Where did Advent go? This year Advent is almost over. Time is flying. Advent goes nowhere without coming from somewhere else. We will not be prepared, nor notice without waiting patiently, receiving the comfort of the Holy Scriptures. The day is nearer than when we first believed.

Drop down dew, ye heavens,from above,
and let the clouds rain the Just:
let the earth be opened
and bud forth a Saviour.

Thursday, December 09, 2010

miracles of body and soul

The Feast of St. Ambrose was on the 7th. Below is an excerpt from his "Exposition of the Christian Faith" (De fide ad Gratianum Augustum, Bk. 1, Ch. 20):

"Moreover, there is a Cup, which You use to purify the hidden chambers of the soul, a Cup not of the old order, nor filled from a common Vine,— a new Cup, brought down from heaven to earth, filled with wine pressed from the wondrous cluster, which hung in fleshly form upon the tree of the Cross, even as the grape hangs upon the Vine. From this Cluster, then, is the Wine that makes glad the heart of man, Judges 9:13 uplifts the sorrowful, is fragrant with, pours into us, the ecstasy of faith, true devotion, and purity." (New Advent)

Yesterday was the Feast of the Immaculate Conception of the Blessed Virgin Mary. Ambrose stressed the virginity of Mary and her role as the Mother of God. His emphasis on Mary influenced Popes Damasus [commemorated Dec. 11], Siricius and Leo the Great. Ambrose writes, "The virgin birth is worthy of God. Which human birth would have been more worthy of God, than the one, in which the Immaculate Son of God maintained the purity of his immaculate origin while becoming human?" (see n. 14)

Luther wrote, "It is a sweet and pious belief that the infusion of Mary's soul was effected without original sin; so that in the very infusion of her soul she was also purified from original sin and adorned with God's gifts, receiving a pure soul infused by God; thus from the first moment she began to live she was free from all sin."

Saturday, December 04, 2010

on preaching

St. Peter Chrysologus (c. 380 - 450), Bishop, Confessor, Doctor, was Bishop of Ravenna from about AD 433 until his death. He was known as the "The Doctor of Homilies" for his eloquence and speaking ability. Peter was involved in the christological controversies of the day, speaking against Arianism and Monophysitism. He also wrote to Eutyches to accept the ruling of the Council of Chalcedon and obey the Bishop of Rome. Peter advocated daily reception of Holy Communion. Today is his feast on the traditional calendar in the west.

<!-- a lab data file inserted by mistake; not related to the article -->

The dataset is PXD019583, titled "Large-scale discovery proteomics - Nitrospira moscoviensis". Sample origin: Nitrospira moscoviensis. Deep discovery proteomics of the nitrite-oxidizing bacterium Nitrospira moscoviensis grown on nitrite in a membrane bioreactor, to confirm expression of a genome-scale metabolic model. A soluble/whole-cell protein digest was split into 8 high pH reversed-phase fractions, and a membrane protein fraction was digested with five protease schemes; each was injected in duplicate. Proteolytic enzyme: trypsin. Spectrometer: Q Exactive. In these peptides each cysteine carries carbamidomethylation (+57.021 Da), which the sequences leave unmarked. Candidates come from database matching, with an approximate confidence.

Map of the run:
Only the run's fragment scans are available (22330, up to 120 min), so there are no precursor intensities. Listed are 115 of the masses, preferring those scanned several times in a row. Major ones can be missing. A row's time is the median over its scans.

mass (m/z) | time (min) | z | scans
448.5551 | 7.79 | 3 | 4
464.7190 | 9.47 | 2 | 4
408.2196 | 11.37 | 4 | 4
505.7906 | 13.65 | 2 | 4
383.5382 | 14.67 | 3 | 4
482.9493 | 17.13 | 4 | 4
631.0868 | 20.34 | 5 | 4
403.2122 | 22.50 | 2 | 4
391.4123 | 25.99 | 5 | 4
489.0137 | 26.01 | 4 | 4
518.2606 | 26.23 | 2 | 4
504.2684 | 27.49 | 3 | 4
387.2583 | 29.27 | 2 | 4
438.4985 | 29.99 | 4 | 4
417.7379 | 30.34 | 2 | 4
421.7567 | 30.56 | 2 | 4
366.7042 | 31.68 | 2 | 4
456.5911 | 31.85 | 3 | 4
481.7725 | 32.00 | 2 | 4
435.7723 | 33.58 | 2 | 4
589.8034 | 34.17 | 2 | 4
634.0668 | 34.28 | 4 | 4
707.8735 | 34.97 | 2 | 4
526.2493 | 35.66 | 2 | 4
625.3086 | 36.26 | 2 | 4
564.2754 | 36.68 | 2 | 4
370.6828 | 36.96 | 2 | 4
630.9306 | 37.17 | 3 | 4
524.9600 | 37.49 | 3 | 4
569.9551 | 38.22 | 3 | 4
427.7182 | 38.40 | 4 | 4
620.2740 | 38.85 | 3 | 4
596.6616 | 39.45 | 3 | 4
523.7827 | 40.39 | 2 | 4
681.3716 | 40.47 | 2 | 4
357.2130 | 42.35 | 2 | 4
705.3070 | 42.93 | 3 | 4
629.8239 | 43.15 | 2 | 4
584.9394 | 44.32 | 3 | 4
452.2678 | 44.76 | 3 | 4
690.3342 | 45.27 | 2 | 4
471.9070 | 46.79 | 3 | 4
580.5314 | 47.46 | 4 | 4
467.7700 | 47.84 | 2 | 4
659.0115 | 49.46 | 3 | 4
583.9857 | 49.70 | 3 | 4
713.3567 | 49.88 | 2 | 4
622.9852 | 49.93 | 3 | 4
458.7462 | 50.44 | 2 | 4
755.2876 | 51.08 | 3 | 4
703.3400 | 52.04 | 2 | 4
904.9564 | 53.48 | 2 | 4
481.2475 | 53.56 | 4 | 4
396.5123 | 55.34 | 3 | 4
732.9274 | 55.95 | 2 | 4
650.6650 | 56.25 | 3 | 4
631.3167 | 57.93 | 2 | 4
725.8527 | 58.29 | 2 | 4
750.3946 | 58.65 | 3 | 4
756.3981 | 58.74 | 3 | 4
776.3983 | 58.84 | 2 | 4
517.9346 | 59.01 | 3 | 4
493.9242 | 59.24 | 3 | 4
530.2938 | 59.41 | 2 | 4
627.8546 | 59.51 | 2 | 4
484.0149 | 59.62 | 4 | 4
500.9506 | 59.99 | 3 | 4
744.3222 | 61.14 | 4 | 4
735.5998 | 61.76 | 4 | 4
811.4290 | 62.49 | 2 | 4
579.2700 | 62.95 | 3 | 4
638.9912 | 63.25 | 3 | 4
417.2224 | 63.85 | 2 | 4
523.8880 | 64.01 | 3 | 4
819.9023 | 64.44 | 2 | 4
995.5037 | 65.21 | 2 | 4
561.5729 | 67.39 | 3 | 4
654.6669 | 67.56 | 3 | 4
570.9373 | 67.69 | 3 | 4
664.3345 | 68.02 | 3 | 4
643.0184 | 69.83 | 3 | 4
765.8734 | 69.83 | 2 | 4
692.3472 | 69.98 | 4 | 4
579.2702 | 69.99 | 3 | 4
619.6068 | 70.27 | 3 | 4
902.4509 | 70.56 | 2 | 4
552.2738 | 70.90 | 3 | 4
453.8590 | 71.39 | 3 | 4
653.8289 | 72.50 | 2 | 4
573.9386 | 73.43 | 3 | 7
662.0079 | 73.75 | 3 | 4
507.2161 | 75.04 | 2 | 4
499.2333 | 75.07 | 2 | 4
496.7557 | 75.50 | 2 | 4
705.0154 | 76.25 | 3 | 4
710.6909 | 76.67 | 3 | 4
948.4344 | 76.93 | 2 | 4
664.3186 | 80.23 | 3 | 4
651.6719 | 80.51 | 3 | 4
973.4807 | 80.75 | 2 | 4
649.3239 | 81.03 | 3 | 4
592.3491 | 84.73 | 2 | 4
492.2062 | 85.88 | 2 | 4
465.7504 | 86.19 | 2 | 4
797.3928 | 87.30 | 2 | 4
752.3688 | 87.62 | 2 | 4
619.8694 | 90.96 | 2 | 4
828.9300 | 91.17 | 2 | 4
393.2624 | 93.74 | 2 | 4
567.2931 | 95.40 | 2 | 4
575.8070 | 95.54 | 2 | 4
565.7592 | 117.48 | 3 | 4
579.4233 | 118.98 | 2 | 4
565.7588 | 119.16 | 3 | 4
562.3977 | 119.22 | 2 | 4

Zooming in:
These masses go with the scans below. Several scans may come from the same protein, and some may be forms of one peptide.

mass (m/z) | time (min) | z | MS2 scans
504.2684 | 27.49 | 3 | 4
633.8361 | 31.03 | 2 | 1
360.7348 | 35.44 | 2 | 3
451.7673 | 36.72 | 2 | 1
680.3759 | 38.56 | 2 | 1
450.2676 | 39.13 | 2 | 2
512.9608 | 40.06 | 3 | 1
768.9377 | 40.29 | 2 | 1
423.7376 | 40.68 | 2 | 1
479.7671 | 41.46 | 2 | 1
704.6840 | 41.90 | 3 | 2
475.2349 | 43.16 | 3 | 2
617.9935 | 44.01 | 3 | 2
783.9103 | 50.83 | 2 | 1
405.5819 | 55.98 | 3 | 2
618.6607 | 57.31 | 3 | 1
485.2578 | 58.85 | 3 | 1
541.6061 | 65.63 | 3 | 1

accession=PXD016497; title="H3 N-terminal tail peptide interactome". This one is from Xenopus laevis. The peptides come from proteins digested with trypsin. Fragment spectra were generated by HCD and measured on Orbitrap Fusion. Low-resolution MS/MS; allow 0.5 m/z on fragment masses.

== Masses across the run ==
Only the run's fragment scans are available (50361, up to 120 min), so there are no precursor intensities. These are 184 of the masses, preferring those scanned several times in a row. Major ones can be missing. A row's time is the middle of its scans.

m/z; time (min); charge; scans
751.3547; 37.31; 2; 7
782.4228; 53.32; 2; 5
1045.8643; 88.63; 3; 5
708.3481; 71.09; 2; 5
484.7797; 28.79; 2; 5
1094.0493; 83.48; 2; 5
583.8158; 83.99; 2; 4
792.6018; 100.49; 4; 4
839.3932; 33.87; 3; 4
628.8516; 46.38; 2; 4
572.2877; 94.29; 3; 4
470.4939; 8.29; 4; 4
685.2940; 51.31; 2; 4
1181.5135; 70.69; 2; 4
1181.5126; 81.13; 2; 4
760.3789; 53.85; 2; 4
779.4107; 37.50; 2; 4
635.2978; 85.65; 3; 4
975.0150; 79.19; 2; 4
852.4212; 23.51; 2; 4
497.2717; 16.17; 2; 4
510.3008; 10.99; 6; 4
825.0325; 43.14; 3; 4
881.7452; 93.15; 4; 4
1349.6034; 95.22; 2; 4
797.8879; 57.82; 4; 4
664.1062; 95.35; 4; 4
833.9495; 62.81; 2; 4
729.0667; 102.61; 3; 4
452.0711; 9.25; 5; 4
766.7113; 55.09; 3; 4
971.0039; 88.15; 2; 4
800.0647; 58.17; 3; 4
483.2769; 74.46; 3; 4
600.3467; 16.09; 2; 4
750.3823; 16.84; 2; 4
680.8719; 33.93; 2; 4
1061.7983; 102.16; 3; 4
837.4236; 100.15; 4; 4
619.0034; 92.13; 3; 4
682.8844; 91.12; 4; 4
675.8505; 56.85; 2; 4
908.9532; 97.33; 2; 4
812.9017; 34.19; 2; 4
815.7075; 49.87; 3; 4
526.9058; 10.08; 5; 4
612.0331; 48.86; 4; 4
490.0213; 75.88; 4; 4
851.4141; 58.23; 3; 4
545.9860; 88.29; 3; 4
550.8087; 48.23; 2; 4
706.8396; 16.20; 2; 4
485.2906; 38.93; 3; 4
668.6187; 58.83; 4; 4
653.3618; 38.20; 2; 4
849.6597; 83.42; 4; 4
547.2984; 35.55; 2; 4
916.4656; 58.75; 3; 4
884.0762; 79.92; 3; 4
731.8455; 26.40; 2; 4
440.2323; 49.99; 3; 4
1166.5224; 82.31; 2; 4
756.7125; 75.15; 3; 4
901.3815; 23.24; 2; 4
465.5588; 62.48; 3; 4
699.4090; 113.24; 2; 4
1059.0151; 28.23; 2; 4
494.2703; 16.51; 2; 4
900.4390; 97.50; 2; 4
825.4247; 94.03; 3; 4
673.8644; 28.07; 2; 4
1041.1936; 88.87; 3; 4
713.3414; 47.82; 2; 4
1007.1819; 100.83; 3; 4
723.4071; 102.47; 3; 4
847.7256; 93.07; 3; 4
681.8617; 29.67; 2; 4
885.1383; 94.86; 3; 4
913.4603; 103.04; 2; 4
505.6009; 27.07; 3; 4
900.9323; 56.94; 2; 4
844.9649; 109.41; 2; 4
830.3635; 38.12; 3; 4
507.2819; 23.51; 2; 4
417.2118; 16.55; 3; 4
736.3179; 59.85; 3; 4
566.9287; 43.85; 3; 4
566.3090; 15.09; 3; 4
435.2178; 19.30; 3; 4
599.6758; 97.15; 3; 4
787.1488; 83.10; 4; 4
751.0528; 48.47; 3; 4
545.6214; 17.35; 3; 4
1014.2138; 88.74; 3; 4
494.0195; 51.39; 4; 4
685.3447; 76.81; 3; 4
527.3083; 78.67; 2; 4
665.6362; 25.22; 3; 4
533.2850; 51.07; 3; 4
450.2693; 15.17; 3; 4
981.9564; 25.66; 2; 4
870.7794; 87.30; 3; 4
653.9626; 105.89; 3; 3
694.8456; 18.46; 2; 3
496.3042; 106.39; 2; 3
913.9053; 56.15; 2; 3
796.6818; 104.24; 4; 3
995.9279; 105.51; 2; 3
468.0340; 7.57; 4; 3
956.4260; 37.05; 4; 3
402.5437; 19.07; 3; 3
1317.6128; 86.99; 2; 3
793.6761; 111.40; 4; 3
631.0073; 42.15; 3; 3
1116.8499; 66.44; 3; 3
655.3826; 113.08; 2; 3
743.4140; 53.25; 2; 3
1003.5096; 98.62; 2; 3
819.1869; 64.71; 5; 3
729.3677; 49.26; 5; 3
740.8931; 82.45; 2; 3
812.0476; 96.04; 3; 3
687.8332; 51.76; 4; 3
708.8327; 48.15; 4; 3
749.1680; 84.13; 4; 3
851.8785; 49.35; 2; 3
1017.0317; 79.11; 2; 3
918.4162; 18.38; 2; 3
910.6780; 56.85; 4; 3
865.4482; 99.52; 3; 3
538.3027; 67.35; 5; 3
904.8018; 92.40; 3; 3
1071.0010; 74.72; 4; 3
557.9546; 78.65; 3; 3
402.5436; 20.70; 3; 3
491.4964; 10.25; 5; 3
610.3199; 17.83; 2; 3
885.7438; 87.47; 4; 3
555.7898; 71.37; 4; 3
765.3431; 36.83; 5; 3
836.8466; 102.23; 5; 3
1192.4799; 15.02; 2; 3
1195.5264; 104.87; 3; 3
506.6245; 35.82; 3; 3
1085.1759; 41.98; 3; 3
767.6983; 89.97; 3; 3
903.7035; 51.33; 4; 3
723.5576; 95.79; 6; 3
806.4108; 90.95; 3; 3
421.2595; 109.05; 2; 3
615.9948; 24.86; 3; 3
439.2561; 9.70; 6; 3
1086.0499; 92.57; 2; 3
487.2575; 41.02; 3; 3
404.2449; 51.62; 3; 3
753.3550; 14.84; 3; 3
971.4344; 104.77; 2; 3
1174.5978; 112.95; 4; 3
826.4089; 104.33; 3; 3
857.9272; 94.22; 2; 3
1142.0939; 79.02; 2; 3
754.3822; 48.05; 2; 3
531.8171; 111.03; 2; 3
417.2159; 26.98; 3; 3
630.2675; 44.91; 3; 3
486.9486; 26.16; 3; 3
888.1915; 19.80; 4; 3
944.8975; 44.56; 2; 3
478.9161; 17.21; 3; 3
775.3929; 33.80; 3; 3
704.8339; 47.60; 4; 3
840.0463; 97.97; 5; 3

Wednesday, December 01, 2010

Prayer for the Unborn

Lord Jesus,
You who faithfully visit and fulfill with your Presence
the Church and the history of men;
You who in the miraculous Sacrament of your Body and Blood
render us participants in divine Life
and allow us a foretaste of the joy of eternal Life;
We adore and bless you.

Prostrated before You, source and lover of Life,
truly present and alive among us, we beg you.

Reawaken in us respect for every unborn life,
make us capable of seeing in the fruit of the maternal womb
the miraculous work of the Creator,
open our hearts to generously welcoming every child
that comes into life.

Bless all families,
sanctify the union of spouses,
render fruitful their love.

Accompany the choices of legislative assemblies
with the light of your Spirit,
so that peoples and nations may recognize and respect
the sacred nature of life, of every human life.

Guide the work of scientists and doctors,
so that all progress contributes to the integral well-being of the person,
and no one endures suppression or injustice.

Give creative charity to administrators and economists,
so they may realize and promote sufficient conditions
so that young families can serenely embrace
the birth of new children.

Console the married couples who suffer
because they are unable to have children
and in Your goodness provide for them.

Teach us all to care for orphaned or abandoned children,
so they may experience the warmth of your Charity,
the consolation of your divine Heart.

Together with Mary, Your Mother, the great believer,
in whose womb you took on our human nature,
we wait to receive from You, our Only True Good and Savior,
the strength to love and serve life,
in anticipation of living forever in You,
in communion with the Blessed Trinity.

(Prayer written by Pope Benedict XVI; Source of this text: CNA)